I was going to write a post last week after The New York Times reported that New York Assemblyman Vito J. Lopez, the Brooklyn Democratic leader and longtime political power broker there, had been stripped of his committee chairmanship, barred from employing young people, and censured after an Assembly committee determined that he had sexually harassed two female employees this summer, but frankly I was too disgusted by what I read. Stories of a powerful man, groping staff members in the backseat of a car was more than I could stomach.
As if things couldn’t get worse, there was the announcement of Sheldon Silver, the Assembly speaker, regarding the removal of Mr. Lopez as chairman of the Assembly’s Housing Committee, and the announcement that Mr. Lopez would be barred from employing interns or anyone under the age of 21. (Let’s hope the twenty-two year olds in his employ have guardian angels hovering over them.) Yet, no call for his resignation.
And now the Times has reported that five additional women described in interviews "an atmosphere of sexual pressure and crude language in his office, with frequent unwanted advances by him and others, requests for provocative dress, personal questions about their boyfriends, and fears of reprisals if they complained. By their accounts, Mr. Lopez told some women "not to wear bras to work."
I’m no longer sickened. I’m angry. The year is 2012 and women and men are still subject to hostile work environments because some people simply refuse to behave. They get to stay while the victims have to leave.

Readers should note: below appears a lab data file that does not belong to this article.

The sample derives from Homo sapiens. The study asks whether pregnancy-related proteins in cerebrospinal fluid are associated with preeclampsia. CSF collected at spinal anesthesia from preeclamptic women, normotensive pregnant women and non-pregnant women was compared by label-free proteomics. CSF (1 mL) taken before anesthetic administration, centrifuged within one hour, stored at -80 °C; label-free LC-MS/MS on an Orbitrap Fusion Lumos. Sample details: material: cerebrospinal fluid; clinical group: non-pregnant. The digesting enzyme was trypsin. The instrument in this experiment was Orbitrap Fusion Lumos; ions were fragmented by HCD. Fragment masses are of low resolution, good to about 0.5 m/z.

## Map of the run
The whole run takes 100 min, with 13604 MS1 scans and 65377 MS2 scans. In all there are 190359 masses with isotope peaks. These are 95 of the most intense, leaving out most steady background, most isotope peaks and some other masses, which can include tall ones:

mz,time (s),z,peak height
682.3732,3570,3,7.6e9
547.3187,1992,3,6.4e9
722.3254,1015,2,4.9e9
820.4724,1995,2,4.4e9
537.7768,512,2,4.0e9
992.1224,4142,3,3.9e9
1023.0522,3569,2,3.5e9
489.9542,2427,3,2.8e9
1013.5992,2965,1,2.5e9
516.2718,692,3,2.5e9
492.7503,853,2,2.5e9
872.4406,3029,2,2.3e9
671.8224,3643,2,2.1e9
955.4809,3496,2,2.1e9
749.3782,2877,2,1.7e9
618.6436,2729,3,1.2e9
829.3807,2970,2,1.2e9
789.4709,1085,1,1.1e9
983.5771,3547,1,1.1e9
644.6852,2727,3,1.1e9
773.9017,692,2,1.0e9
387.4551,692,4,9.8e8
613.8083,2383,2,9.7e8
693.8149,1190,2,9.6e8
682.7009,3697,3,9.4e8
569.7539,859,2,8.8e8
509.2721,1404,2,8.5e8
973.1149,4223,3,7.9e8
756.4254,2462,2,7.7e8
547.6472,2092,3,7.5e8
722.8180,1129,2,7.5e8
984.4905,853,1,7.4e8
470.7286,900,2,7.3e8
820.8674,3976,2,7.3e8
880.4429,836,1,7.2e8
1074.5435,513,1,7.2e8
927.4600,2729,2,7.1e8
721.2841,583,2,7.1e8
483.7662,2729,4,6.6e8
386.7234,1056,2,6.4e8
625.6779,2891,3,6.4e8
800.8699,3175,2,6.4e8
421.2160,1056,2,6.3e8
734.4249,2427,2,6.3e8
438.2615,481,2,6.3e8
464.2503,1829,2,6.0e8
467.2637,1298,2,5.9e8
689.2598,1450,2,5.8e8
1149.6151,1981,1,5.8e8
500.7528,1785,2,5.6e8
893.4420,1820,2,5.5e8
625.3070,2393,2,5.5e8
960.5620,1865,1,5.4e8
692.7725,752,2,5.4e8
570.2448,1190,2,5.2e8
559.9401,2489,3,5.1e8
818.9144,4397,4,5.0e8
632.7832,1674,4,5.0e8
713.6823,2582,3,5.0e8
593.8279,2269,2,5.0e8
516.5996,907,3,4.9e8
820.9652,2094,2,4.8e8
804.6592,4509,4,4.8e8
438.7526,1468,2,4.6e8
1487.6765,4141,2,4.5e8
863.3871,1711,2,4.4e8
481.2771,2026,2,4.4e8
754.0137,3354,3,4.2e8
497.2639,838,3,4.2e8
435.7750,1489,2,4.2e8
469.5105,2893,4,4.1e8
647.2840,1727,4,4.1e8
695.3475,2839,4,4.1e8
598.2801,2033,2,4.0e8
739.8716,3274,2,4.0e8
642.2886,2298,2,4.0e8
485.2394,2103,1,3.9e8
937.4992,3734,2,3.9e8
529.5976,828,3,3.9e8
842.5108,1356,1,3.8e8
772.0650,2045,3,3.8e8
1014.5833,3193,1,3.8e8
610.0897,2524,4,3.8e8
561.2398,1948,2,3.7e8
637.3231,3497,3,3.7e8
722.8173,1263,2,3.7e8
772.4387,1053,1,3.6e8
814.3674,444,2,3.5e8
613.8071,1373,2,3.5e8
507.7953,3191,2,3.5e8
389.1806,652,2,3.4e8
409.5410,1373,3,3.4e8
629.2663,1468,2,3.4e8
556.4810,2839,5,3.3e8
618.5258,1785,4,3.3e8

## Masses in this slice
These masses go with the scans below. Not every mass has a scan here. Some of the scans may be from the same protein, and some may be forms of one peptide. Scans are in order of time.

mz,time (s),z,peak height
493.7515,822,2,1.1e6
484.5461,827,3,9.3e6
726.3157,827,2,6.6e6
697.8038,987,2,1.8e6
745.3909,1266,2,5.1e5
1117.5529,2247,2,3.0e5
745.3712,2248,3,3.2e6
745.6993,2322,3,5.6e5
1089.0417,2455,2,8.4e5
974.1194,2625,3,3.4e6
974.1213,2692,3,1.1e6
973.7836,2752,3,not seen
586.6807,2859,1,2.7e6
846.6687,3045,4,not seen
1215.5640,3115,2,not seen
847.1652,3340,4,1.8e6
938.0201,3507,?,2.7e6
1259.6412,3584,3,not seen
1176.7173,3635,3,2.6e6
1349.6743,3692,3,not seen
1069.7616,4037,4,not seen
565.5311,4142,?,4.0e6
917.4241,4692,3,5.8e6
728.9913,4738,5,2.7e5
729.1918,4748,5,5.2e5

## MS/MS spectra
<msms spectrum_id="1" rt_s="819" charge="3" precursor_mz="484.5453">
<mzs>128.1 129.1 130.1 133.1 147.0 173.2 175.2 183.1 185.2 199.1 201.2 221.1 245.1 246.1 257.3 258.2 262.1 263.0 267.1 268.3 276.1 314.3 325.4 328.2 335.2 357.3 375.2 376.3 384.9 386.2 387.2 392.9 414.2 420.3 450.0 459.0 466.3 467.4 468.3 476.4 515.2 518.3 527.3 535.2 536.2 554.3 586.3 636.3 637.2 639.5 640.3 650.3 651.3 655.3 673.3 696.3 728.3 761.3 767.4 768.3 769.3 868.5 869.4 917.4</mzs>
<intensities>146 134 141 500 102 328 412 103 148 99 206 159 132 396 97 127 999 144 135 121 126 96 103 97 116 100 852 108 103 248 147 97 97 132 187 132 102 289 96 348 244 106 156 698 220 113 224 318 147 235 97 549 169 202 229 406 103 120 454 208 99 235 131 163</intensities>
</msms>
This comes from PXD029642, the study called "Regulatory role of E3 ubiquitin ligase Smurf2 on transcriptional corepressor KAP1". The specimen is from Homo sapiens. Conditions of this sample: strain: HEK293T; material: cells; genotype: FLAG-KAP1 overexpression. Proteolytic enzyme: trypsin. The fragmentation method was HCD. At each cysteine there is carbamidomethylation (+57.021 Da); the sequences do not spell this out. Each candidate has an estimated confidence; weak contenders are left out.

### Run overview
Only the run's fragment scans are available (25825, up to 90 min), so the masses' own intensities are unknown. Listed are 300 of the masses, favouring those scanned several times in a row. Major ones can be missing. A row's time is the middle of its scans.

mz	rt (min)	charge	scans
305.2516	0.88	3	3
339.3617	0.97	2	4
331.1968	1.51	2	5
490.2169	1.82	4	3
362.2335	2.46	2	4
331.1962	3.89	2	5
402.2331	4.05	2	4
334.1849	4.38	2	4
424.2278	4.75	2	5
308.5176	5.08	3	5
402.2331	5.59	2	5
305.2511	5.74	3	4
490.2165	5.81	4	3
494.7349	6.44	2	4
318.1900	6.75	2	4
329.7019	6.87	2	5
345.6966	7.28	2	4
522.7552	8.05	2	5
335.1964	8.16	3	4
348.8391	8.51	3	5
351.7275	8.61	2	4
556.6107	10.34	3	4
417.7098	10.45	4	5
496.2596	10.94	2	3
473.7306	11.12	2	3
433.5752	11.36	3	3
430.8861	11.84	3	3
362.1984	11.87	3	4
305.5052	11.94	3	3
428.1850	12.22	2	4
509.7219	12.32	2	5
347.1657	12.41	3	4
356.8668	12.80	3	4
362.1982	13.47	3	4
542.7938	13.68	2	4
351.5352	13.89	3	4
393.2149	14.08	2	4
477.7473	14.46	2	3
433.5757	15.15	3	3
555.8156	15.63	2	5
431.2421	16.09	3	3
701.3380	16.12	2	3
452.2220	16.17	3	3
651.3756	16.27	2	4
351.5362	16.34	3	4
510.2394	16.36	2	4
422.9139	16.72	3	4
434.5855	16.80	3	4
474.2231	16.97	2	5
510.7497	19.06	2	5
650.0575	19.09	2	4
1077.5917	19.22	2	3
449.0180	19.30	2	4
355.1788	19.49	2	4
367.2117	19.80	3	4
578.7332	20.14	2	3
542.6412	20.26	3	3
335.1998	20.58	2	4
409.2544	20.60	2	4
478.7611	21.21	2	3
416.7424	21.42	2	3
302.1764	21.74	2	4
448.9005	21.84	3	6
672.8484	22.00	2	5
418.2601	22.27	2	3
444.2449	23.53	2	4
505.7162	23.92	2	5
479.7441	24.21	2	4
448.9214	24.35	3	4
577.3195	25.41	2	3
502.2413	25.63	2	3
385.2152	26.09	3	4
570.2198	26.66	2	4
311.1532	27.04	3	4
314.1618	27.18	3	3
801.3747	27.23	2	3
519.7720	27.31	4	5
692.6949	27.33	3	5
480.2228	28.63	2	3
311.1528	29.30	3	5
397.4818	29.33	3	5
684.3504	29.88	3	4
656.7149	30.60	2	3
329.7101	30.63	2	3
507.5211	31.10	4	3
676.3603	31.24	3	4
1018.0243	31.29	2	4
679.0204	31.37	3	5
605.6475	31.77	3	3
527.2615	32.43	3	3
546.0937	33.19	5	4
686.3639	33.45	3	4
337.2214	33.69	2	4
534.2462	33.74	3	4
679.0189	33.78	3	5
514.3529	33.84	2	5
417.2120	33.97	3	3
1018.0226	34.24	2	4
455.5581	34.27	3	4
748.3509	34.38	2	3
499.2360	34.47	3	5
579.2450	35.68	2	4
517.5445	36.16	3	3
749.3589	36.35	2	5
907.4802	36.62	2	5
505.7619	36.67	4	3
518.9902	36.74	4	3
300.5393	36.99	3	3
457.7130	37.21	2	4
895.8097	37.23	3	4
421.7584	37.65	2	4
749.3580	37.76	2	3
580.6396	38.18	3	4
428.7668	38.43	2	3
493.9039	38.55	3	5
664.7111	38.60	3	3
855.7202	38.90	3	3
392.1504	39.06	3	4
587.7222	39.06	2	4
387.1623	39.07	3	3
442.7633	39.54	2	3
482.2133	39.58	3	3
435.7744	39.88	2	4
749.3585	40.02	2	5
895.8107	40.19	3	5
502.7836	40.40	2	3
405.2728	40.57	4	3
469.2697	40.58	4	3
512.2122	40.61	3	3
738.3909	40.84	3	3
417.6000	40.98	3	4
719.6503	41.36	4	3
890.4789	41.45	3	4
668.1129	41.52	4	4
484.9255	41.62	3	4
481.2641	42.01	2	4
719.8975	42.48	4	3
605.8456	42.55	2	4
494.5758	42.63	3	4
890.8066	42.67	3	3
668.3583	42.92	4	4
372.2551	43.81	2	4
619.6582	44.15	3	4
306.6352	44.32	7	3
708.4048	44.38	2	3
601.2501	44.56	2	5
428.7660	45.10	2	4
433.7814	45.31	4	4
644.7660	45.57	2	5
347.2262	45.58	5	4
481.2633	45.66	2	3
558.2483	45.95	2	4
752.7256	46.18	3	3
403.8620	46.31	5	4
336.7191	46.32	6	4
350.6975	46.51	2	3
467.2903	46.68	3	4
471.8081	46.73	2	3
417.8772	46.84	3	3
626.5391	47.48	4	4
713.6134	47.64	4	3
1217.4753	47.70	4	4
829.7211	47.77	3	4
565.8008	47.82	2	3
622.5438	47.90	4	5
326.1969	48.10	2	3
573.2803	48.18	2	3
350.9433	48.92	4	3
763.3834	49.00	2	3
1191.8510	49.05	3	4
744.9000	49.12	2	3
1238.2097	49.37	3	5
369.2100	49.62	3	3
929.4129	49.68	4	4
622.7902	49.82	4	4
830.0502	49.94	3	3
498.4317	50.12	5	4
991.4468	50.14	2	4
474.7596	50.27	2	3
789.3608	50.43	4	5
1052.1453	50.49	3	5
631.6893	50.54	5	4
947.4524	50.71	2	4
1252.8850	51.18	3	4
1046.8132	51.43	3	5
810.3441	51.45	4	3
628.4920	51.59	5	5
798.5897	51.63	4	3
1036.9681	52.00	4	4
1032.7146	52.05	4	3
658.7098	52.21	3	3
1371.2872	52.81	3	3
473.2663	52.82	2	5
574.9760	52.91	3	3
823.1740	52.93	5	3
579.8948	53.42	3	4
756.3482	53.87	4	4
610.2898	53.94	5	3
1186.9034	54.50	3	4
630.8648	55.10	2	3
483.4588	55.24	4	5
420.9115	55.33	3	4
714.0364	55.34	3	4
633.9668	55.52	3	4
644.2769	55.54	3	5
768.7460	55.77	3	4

I’ve personally experienced what it’s like to be sexually harassed. At first you are in disbelief. You cannot believe that someone just did what they did to you. You then feel embarrassment, even though you’ve done nothing to bring this upon yourself. Then you tell no one, for fear you will be the one on trial.
As a former HR Director, I have investigated my share of sexual harassment claims over the years. The stories are often similar, whether they are based on a hostile work environment or an individual who feels they have been sexually harassed. The one thing that never changes is the personal damage that is done when someone goes through this type of experience.
I’ve yet to investigate a claim where it was found that the victim actually made up her (yes, most claims were filed by women) story, although I’m sure there are some. I’ve been a guest on The O’Reilly Factor, discussing sex in the workplace with Bill O’Reilly, who shortly thereafter was accused of such behavior by the producer who booked me on the show. (I guess Bill wasn’t really listening to what I had to say.) For what it’s worth, I’ve conducted the Massachusetts mandatory sexual harassment training in organizations where everyone but me knew the CEO was the one doing all the harassing, yet he wasn’t in the room.
What strikes me is that little has changed in terms of sexual harassment in the workplace. And I doubt much will change in the future, unless enough people start getting angry. I hope enough men and women will read this post and get mad. Mad enough not to turn their backs when they see co-workers or even the boss crossing the line. Angry enough to tell those who are harassing them to knock it off.
Let’s hope the people of New York get really pissed off and that an announcement of Lopez’s departure is soon forthcoming. When is enough, enough people?
—Roberta Chinsky Matuson is the president of Human Resource Solutions (www.yourhrexperts.com) and author of the forthcoming, The Magnetic Workplace (Nicholas Brealey, 2013) and Suddenly in Charge: Managing Up, Managing Down, Succeeding All Around, a Washington Post Top-5 Leadership pick. Sign up to receive a complimentary subscription to Roberta's monthly newsletter, HR Matters.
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